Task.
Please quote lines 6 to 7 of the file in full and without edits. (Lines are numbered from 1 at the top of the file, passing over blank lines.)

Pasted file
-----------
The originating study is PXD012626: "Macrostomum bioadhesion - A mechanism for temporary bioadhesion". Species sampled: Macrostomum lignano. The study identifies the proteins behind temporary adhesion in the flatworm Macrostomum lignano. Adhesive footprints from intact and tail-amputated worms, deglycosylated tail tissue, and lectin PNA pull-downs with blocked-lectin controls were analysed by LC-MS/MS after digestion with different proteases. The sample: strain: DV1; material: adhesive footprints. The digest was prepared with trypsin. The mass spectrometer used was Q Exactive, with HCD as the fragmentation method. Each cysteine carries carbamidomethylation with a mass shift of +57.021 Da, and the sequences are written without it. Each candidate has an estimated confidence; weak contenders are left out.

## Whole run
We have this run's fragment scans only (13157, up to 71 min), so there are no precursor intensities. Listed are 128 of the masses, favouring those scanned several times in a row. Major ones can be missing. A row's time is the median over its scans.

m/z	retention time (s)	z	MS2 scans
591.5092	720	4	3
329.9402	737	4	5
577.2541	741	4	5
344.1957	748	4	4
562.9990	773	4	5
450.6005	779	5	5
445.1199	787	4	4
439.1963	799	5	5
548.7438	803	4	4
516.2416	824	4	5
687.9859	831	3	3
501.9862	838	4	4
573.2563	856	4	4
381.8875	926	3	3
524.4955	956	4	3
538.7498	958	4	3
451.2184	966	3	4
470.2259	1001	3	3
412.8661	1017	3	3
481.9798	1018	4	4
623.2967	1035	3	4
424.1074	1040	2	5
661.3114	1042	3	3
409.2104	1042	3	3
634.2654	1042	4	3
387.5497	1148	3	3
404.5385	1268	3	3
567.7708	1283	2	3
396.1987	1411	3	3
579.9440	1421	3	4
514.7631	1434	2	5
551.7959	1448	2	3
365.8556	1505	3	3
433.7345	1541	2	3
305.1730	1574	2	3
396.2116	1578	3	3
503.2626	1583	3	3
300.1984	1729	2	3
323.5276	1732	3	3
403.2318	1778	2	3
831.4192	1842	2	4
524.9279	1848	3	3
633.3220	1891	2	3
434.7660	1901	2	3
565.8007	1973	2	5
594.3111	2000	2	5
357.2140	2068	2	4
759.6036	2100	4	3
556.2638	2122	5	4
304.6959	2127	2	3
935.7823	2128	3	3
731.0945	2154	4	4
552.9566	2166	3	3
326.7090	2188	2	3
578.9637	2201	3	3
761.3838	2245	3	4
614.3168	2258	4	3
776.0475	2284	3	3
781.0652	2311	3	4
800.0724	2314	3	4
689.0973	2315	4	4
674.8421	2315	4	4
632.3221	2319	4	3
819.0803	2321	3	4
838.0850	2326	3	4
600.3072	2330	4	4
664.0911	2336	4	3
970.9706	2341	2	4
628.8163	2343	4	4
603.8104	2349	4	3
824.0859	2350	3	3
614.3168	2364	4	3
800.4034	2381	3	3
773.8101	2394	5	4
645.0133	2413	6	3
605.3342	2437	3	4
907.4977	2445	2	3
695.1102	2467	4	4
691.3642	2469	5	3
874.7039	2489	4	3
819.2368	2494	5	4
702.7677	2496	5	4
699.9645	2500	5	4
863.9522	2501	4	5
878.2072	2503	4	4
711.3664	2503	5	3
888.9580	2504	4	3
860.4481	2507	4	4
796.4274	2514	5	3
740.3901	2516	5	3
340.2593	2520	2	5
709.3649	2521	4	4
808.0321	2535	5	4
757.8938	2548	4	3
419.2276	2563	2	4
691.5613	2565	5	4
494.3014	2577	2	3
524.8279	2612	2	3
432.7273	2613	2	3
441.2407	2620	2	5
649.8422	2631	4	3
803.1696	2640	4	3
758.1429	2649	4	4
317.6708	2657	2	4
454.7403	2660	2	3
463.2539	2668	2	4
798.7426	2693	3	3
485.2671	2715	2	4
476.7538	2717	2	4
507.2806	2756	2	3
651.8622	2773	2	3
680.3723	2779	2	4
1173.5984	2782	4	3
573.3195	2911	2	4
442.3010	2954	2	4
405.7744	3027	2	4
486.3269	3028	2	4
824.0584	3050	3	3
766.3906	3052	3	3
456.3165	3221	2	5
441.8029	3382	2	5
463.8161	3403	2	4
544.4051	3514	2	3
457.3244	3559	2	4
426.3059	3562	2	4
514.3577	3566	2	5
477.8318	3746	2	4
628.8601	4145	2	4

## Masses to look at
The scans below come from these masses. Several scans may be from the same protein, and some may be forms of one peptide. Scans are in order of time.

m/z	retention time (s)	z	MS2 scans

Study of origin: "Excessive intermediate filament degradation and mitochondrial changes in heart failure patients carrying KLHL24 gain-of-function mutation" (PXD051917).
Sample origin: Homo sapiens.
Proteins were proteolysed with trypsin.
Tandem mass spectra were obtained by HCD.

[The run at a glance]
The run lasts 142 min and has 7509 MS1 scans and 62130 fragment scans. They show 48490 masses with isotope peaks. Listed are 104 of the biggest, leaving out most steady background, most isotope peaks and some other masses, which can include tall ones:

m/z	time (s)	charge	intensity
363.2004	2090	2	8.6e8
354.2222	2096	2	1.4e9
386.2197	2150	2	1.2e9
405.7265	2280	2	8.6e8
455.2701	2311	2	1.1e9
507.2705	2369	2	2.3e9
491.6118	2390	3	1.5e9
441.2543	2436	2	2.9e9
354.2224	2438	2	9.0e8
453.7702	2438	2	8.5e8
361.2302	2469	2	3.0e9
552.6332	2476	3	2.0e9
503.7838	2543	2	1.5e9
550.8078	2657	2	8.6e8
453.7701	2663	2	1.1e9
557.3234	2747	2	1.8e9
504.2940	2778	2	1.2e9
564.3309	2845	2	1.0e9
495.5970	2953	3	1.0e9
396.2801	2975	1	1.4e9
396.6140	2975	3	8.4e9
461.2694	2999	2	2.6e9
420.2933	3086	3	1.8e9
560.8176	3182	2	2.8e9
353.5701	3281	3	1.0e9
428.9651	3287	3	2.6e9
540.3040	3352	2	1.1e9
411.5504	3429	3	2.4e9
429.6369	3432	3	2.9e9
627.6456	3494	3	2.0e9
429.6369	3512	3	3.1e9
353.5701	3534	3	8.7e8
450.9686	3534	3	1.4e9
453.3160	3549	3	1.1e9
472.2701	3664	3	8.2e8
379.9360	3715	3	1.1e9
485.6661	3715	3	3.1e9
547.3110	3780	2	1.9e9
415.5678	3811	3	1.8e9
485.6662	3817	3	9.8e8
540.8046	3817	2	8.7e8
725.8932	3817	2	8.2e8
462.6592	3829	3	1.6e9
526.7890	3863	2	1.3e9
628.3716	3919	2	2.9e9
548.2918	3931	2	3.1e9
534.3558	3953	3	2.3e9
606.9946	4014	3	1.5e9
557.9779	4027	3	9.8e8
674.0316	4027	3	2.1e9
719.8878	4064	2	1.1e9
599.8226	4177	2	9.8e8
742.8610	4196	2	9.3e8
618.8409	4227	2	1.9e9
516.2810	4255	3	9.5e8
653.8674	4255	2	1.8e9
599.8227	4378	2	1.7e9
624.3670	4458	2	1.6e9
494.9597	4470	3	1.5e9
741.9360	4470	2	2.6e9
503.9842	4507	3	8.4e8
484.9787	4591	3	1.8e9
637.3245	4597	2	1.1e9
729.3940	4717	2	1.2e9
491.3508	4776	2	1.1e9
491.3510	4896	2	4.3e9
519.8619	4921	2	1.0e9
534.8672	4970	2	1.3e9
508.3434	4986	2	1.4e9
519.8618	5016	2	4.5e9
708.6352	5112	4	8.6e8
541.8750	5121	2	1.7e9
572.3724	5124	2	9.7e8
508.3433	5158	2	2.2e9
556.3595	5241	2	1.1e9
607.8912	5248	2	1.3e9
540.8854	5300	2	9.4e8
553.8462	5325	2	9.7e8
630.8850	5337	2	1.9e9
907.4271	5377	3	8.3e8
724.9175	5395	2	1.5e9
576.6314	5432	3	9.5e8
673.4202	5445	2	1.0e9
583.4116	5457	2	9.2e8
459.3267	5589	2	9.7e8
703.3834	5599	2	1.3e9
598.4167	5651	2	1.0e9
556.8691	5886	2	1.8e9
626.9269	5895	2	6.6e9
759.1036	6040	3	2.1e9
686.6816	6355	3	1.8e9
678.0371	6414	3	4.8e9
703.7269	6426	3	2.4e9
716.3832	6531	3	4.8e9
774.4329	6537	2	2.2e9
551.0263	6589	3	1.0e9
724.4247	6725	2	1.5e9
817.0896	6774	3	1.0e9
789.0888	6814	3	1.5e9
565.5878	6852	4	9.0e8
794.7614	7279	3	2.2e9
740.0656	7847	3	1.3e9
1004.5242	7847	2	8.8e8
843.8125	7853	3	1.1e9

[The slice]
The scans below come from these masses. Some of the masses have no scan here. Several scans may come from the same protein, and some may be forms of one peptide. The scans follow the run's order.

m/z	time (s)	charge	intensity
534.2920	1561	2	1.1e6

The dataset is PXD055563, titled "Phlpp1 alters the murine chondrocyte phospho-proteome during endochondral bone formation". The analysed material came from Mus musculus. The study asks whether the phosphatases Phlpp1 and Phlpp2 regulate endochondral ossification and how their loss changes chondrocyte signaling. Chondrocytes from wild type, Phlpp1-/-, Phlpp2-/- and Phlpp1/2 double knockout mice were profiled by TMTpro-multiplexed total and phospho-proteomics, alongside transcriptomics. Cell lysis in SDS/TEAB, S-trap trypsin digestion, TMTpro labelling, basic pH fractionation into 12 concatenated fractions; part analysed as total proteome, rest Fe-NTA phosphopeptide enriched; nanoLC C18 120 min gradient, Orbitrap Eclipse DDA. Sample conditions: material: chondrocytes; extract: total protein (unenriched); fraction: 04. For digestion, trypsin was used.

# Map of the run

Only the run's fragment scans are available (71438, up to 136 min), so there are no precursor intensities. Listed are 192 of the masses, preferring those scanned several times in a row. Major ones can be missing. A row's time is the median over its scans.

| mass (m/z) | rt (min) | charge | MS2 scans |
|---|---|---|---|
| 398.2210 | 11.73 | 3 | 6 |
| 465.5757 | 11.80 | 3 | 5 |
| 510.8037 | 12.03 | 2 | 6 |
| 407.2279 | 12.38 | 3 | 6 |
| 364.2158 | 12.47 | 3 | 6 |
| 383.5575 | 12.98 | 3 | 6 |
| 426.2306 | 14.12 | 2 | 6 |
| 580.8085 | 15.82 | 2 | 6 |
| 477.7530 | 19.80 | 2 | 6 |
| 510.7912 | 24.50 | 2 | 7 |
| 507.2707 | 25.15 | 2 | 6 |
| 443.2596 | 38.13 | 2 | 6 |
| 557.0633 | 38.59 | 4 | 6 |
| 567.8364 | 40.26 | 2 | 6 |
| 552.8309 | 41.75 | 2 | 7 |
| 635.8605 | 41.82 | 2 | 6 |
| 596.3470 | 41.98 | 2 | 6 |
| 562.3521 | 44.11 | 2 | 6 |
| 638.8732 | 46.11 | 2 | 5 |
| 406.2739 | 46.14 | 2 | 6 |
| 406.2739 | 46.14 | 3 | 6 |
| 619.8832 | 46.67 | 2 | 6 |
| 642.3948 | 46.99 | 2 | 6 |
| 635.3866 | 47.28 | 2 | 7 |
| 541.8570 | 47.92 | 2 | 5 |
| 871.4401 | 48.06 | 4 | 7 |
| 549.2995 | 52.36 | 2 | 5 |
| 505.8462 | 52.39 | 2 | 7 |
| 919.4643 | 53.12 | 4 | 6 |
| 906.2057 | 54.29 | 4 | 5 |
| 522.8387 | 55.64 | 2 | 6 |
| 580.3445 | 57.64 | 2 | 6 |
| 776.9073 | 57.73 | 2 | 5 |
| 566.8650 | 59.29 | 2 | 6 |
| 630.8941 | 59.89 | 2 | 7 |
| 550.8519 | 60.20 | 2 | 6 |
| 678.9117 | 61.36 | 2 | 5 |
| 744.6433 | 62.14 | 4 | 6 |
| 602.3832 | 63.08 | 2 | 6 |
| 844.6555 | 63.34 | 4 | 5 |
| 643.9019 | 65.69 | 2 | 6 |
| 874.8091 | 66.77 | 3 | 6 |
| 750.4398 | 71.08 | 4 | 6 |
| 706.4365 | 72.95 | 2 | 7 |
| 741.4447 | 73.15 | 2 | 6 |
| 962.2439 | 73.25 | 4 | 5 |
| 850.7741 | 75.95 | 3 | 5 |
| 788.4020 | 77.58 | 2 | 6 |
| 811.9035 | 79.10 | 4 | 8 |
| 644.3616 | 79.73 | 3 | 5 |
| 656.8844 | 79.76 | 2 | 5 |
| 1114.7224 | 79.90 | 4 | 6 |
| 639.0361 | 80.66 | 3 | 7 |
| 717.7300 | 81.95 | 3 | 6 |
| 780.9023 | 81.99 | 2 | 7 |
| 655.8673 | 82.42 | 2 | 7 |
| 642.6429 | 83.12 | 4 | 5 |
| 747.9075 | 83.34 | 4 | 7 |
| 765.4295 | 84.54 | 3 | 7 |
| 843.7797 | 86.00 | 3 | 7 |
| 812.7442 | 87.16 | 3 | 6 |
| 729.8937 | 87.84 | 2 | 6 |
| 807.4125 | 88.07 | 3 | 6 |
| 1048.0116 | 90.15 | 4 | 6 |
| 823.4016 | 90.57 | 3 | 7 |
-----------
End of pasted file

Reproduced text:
329.9402	737	4	5
577.2541	741	4	5